Bill stout, slightly curved throughout, the margins finely serrated. Wings very long, 1st primary longest. Middle pair of tail-feathers excessively elongated and attenuated. Tarsus very short.
Four or five species are known, of which three have been recorded from Indian seas.
Key to the Species.
a. Outer web of first primary black.
a1. Hack barred in adults; white tips to first primary very narrow Tail-feathers 14……………………P. indicus, p. 349.
b1. Back quite white in adults; white tip to first primary more than 0.5 in. long Tail-feathers 12……………………P. flavirostris, p. 350.
b. Outer web of first primary white. Tail-feathers 10……………………P. rubricauda, p. 350.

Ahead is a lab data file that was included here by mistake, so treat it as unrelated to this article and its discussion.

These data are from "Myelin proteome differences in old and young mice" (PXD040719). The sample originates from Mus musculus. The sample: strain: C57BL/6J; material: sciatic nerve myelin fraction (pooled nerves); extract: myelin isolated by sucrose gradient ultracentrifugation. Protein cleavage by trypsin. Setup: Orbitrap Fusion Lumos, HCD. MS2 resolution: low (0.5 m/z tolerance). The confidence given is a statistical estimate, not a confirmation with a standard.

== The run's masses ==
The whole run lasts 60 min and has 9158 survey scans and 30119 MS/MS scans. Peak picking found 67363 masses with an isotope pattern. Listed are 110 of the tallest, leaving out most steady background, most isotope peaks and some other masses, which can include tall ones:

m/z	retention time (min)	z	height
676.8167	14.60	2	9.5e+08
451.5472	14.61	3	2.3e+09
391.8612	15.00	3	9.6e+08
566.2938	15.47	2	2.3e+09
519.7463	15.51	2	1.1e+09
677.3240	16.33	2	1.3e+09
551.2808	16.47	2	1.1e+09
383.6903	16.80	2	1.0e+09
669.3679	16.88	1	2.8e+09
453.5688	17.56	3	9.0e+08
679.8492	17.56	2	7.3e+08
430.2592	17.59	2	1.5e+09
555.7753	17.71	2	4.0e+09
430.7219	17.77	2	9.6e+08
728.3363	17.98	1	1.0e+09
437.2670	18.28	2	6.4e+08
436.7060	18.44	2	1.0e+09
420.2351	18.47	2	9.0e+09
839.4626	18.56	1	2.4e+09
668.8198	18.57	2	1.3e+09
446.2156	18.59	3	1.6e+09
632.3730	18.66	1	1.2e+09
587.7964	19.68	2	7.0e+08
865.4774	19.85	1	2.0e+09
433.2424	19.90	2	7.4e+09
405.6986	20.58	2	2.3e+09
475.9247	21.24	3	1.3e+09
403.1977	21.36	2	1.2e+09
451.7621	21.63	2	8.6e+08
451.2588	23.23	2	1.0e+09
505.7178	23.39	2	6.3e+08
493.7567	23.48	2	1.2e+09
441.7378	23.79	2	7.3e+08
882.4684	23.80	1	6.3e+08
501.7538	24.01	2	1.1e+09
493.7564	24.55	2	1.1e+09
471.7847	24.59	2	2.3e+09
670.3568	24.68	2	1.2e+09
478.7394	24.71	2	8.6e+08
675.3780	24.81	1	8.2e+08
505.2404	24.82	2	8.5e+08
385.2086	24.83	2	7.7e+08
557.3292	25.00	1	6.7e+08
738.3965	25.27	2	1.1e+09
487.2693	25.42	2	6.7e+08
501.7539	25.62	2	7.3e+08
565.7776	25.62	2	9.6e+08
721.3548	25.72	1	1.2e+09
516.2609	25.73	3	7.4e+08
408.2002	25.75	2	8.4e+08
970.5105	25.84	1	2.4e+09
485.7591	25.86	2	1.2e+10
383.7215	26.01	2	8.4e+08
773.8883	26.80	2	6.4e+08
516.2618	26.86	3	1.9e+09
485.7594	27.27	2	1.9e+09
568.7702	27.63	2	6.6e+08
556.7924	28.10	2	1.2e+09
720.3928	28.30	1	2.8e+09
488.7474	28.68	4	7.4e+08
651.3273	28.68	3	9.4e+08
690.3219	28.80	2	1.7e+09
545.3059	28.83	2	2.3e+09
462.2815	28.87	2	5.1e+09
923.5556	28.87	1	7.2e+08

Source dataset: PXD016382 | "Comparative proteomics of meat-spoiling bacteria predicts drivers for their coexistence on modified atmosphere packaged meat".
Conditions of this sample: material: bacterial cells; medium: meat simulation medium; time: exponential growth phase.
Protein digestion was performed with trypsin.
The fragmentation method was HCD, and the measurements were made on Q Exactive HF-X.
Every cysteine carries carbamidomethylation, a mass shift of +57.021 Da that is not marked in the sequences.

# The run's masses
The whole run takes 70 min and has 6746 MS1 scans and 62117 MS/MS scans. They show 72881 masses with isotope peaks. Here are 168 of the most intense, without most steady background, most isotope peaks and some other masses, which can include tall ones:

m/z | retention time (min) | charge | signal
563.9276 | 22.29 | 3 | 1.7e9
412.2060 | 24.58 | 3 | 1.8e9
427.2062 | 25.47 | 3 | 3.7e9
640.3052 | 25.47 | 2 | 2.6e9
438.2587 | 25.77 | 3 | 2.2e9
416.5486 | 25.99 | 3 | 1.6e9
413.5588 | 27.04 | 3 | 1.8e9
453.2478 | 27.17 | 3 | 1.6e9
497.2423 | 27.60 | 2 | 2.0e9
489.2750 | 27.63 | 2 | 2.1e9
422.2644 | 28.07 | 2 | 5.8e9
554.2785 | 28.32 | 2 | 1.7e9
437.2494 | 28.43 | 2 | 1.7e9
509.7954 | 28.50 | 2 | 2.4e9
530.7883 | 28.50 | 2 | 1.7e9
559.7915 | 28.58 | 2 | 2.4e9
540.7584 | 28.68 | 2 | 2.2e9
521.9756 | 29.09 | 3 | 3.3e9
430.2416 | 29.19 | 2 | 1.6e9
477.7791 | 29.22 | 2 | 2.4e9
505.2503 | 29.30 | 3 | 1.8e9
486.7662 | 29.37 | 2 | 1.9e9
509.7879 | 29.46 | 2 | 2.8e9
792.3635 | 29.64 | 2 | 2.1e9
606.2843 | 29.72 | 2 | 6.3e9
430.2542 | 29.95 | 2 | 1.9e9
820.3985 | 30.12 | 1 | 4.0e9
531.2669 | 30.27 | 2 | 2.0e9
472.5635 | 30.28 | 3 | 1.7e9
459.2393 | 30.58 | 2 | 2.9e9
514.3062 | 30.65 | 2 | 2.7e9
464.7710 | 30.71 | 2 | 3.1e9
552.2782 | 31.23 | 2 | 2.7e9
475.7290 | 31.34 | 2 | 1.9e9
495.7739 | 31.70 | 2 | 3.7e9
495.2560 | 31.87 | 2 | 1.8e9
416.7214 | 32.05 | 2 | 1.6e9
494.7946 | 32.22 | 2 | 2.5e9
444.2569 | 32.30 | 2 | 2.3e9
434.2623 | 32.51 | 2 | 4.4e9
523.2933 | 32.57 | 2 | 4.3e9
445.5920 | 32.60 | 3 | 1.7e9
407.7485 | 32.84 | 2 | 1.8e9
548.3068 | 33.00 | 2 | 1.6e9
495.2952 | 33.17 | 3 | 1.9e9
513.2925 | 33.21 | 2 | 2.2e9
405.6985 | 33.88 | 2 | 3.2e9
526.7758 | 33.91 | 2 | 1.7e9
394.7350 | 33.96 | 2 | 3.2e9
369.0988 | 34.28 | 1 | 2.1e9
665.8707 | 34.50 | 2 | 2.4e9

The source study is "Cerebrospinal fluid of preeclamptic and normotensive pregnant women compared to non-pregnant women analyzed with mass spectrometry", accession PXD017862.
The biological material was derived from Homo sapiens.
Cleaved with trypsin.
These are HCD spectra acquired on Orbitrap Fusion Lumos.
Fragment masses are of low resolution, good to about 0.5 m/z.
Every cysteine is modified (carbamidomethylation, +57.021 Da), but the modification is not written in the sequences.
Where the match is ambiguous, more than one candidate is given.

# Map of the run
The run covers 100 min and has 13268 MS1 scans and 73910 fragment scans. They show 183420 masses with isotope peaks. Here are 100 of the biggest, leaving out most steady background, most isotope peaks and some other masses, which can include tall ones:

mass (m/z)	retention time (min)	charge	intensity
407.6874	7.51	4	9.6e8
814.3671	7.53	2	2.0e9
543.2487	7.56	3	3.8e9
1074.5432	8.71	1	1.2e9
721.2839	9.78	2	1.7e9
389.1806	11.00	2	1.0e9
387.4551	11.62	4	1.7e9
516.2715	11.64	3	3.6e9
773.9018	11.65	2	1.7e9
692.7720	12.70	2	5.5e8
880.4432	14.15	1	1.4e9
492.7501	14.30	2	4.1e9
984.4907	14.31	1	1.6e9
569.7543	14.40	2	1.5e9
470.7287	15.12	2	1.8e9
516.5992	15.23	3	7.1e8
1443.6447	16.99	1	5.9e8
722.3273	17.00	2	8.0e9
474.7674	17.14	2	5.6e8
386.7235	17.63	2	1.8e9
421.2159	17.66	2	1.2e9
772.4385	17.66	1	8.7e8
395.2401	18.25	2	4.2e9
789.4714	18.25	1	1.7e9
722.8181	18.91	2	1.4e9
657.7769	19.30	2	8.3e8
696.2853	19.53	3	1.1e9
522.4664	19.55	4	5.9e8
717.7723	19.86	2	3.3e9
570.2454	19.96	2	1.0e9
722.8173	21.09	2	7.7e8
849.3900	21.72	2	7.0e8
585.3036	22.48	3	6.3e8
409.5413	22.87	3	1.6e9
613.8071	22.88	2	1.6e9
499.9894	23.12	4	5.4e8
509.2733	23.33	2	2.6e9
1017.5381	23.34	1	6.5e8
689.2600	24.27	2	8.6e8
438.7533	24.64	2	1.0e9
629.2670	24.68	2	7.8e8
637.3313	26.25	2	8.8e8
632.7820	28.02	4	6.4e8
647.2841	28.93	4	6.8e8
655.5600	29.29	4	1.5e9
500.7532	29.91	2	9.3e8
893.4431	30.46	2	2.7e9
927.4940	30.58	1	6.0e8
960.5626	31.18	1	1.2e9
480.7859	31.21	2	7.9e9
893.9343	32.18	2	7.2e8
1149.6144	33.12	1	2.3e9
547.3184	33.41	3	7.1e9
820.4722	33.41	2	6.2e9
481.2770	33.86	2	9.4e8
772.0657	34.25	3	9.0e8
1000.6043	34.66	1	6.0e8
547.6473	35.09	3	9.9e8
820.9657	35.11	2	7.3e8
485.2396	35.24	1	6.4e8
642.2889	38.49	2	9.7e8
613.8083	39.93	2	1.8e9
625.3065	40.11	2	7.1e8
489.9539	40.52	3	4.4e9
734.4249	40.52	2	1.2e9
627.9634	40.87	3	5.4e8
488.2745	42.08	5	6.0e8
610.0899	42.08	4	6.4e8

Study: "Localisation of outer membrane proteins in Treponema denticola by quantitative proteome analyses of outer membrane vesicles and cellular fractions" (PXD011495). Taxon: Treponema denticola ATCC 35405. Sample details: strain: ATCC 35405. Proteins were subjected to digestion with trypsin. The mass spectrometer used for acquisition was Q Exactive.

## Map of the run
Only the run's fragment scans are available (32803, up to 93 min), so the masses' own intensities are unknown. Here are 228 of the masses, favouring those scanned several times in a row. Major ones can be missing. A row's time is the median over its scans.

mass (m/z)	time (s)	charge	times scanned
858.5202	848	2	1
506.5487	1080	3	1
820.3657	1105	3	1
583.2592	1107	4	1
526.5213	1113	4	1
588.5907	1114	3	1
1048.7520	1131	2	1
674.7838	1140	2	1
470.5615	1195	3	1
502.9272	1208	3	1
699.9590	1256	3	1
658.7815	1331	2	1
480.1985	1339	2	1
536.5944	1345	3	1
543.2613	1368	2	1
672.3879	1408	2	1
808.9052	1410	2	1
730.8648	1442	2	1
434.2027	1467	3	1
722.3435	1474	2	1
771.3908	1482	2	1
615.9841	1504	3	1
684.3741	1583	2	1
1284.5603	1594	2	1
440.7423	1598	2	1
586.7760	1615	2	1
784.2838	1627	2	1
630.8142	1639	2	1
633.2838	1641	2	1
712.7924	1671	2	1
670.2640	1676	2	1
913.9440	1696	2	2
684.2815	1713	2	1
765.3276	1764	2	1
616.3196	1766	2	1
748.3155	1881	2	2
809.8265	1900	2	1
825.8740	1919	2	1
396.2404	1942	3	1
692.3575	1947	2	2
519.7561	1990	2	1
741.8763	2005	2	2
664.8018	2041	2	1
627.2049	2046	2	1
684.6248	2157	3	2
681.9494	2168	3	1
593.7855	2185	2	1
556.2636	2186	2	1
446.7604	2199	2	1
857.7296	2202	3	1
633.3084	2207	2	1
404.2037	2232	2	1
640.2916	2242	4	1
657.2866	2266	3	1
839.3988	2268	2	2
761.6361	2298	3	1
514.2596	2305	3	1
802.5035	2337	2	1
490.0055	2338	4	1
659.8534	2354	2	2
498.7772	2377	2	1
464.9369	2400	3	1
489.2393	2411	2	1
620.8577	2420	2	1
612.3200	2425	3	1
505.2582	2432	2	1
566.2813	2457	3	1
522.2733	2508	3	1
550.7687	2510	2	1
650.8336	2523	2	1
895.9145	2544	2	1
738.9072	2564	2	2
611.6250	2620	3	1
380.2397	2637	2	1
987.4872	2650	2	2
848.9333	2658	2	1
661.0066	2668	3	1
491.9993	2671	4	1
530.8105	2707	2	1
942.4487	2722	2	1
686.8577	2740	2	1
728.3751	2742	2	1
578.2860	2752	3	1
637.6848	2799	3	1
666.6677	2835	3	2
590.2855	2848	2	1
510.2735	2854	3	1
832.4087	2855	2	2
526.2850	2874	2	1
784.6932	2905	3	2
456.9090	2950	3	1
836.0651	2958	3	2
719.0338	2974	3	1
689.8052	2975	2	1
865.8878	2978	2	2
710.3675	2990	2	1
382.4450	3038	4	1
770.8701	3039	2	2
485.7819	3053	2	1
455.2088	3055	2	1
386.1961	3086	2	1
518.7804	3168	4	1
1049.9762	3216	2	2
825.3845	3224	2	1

The Tropic-birds, called by sailors Boatswain (Bosun) Birds, because, it is said, the long median tail-feathers recall the Boatswain's marling-spike, are truly oceanic, and are commonly seen at a distance from land, where they attract attention by their habit of flying up to ships, hovering round the masts, and sometimes resting on the masthead. They have a swift and elegant flight, and are often seen with their bills pointed downward, but: they turn their heads in various directions, sideways and even backward when flying. Their visits to ships appear due to curiosity, anything serves to attract them, and the firing of a gun will often bring them from a considerable distance. They feed on fish captured on the surface. They breed on oceanic islands, chiefly in holes of rocks, laying a single egg, pinkish-white in colour, mottled, spotted, and smeared with brownish purple.